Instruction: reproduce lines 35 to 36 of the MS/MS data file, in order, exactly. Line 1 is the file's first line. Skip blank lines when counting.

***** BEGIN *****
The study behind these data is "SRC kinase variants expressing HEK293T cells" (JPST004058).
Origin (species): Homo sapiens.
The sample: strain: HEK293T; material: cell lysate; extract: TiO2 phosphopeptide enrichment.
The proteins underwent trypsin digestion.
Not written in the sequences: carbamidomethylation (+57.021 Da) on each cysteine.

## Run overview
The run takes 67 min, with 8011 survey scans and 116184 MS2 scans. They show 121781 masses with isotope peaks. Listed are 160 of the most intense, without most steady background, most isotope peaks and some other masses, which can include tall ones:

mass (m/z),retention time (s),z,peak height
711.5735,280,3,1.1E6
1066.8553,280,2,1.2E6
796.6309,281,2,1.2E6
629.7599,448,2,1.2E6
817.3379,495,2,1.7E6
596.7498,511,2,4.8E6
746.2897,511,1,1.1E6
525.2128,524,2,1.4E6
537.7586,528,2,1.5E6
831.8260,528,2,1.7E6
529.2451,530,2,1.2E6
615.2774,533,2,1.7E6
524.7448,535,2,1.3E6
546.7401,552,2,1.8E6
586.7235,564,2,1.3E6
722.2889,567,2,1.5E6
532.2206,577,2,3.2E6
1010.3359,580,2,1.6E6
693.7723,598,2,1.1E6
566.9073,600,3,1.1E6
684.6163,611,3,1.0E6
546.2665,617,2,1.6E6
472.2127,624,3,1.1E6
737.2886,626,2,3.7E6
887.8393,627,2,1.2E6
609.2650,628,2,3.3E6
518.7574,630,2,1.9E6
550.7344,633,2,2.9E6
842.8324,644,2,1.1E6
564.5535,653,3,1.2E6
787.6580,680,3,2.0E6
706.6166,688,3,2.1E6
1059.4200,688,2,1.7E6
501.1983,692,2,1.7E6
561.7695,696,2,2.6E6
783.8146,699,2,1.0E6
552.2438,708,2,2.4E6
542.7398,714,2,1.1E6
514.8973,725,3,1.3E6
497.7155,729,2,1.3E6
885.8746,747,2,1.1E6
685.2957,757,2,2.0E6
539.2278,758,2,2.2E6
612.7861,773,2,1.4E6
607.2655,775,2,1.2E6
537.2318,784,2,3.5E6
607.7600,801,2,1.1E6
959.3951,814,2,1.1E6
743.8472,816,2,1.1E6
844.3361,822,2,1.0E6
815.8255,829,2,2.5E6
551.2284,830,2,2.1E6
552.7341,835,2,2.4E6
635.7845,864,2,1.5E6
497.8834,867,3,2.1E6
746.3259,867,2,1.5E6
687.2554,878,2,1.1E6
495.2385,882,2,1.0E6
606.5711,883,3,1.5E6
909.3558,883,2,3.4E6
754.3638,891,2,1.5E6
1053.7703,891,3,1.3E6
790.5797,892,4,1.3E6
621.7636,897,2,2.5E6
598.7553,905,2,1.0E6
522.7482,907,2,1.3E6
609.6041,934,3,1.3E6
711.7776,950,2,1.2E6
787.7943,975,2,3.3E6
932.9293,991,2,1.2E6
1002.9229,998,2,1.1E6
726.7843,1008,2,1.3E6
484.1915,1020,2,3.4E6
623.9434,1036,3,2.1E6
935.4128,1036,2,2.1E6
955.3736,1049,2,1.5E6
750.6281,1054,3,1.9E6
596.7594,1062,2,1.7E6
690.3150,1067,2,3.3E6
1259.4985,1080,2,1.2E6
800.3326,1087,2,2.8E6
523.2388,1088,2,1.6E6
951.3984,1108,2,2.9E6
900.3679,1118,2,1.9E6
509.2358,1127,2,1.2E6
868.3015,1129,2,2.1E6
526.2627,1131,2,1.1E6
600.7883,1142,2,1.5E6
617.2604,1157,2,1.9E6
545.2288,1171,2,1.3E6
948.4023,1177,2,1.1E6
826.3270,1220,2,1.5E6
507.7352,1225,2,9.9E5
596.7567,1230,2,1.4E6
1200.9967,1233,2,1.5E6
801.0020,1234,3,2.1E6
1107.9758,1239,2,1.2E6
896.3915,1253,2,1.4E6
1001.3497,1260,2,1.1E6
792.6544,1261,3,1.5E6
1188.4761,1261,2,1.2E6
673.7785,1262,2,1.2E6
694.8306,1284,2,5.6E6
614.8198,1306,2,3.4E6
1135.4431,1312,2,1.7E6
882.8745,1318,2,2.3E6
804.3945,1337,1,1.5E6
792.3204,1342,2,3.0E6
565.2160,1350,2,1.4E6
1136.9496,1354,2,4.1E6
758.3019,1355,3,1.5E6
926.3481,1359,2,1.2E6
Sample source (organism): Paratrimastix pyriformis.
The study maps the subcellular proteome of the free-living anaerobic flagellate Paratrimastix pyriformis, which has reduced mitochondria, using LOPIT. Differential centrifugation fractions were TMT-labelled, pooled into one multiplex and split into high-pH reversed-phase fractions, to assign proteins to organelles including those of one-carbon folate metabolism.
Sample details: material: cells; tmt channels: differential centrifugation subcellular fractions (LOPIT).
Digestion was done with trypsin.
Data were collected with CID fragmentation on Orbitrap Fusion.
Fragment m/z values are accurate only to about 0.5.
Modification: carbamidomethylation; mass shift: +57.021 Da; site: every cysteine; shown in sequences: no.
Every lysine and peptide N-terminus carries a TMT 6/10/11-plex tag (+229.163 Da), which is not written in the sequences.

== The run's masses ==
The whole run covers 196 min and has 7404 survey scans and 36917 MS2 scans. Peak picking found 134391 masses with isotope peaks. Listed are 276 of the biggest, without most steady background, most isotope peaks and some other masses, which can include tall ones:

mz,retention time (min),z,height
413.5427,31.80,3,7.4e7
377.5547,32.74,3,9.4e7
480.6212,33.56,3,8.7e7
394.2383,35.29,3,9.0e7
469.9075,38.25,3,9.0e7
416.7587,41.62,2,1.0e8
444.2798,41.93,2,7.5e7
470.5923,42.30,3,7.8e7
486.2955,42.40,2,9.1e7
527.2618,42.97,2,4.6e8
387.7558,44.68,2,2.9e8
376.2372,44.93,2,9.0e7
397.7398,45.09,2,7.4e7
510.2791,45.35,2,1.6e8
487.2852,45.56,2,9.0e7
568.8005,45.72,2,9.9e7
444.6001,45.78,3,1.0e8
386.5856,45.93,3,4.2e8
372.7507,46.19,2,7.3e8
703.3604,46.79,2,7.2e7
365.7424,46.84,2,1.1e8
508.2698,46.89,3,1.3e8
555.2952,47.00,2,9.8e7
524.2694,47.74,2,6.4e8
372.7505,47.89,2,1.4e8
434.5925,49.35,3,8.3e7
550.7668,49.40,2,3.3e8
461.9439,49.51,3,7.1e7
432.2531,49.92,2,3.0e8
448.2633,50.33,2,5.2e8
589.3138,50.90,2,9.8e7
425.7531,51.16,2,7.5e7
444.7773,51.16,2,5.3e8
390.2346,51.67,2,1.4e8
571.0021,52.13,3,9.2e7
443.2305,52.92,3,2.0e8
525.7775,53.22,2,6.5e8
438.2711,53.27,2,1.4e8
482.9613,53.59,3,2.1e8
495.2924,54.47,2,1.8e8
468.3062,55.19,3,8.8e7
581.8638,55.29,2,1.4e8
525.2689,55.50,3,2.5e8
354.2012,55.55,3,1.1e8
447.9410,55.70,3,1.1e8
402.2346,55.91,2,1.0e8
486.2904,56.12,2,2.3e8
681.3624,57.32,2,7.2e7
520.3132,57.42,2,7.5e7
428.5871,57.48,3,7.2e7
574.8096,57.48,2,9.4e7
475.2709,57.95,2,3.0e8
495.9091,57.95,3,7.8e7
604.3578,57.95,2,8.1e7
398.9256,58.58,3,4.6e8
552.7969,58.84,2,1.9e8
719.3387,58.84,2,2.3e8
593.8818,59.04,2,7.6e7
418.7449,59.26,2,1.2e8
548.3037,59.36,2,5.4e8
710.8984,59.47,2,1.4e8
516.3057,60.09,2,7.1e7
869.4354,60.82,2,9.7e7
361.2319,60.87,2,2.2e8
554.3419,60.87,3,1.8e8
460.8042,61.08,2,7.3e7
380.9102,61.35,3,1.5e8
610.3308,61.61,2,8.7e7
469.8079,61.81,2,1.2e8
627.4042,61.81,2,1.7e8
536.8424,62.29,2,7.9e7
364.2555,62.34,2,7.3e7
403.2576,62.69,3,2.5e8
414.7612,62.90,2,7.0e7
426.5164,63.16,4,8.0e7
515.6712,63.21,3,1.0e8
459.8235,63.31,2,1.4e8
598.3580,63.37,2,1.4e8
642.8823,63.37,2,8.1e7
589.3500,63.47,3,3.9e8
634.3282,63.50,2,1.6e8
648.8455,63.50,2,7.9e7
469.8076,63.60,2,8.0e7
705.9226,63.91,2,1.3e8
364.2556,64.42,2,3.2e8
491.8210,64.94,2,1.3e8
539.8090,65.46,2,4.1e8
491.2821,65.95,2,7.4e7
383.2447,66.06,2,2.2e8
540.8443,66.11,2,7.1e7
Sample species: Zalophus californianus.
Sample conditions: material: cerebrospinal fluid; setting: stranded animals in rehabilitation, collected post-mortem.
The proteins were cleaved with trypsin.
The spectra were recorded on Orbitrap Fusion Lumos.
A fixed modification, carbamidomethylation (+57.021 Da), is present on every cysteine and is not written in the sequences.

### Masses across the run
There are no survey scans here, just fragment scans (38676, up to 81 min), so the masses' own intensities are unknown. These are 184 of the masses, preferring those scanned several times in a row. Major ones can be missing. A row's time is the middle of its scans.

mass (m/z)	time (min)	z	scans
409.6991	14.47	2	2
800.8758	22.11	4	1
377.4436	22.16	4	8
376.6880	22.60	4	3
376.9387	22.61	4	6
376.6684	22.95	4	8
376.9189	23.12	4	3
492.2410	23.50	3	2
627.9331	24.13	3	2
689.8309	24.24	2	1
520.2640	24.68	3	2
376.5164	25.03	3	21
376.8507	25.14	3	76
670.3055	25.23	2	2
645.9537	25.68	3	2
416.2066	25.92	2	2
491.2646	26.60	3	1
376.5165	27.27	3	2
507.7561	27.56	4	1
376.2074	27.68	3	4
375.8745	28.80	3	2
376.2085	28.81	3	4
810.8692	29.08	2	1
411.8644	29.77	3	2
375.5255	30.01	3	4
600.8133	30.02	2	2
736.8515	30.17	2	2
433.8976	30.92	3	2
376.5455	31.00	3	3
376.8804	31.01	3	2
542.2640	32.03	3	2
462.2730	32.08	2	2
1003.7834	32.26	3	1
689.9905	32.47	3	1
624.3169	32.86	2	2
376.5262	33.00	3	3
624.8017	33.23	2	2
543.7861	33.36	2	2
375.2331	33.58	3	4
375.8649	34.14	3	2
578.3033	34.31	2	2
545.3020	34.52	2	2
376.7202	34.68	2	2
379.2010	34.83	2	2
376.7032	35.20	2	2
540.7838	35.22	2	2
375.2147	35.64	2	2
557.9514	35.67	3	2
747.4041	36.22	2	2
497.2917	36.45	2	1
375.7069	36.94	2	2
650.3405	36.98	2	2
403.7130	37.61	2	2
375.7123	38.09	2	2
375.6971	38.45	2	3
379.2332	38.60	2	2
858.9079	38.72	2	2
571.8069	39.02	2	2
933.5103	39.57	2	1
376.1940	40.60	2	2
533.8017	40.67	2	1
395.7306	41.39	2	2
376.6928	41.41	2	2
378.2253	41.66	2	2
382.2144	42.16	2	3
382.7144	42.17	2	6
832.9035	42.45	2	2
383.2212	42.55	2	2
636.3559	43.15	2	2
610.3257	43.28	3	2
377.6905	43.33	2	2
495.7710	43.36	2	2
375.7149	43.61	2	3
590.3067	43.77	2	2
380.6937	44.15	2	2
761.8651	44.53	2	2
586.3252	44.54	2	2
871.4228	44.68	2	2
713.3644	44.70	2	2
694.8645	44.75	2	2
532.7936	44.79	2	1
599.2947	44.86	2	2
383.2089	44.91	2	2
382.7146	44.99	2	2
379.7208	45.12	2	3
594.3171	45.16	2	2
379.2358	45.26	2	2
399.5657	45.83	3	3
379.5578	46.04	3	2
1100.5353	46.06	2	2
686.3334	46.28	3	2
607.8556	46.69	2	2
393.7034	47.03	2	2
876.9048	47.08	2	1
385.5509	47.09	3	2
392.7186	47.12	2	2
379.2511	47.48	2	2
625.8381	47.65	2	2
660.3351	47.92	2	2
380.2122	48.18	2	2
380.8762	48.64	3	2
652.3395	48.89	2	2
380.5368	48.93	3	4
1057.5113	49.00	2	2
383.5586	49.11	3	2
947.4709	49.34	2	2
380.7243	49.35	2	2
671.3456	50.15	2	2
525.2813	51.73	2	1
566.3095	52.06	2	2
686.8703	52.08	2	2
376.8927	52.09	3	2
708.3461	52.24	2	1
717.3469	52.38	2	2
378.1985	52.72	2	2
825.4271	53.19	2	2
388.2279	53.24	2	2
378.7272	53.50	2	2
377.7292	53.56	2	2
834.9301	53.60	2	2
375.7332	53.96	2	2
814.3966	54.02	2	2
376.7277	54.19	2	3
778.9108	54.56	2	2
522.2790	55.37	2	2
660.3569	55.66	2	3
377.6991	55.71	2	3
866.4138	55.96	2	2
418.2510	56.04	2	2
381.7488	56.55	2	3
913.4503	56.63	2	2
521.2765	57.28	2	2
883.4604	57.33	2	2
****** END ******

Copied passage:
518.7574,630,2,1.9E6
550.7344,633,2,2.9E6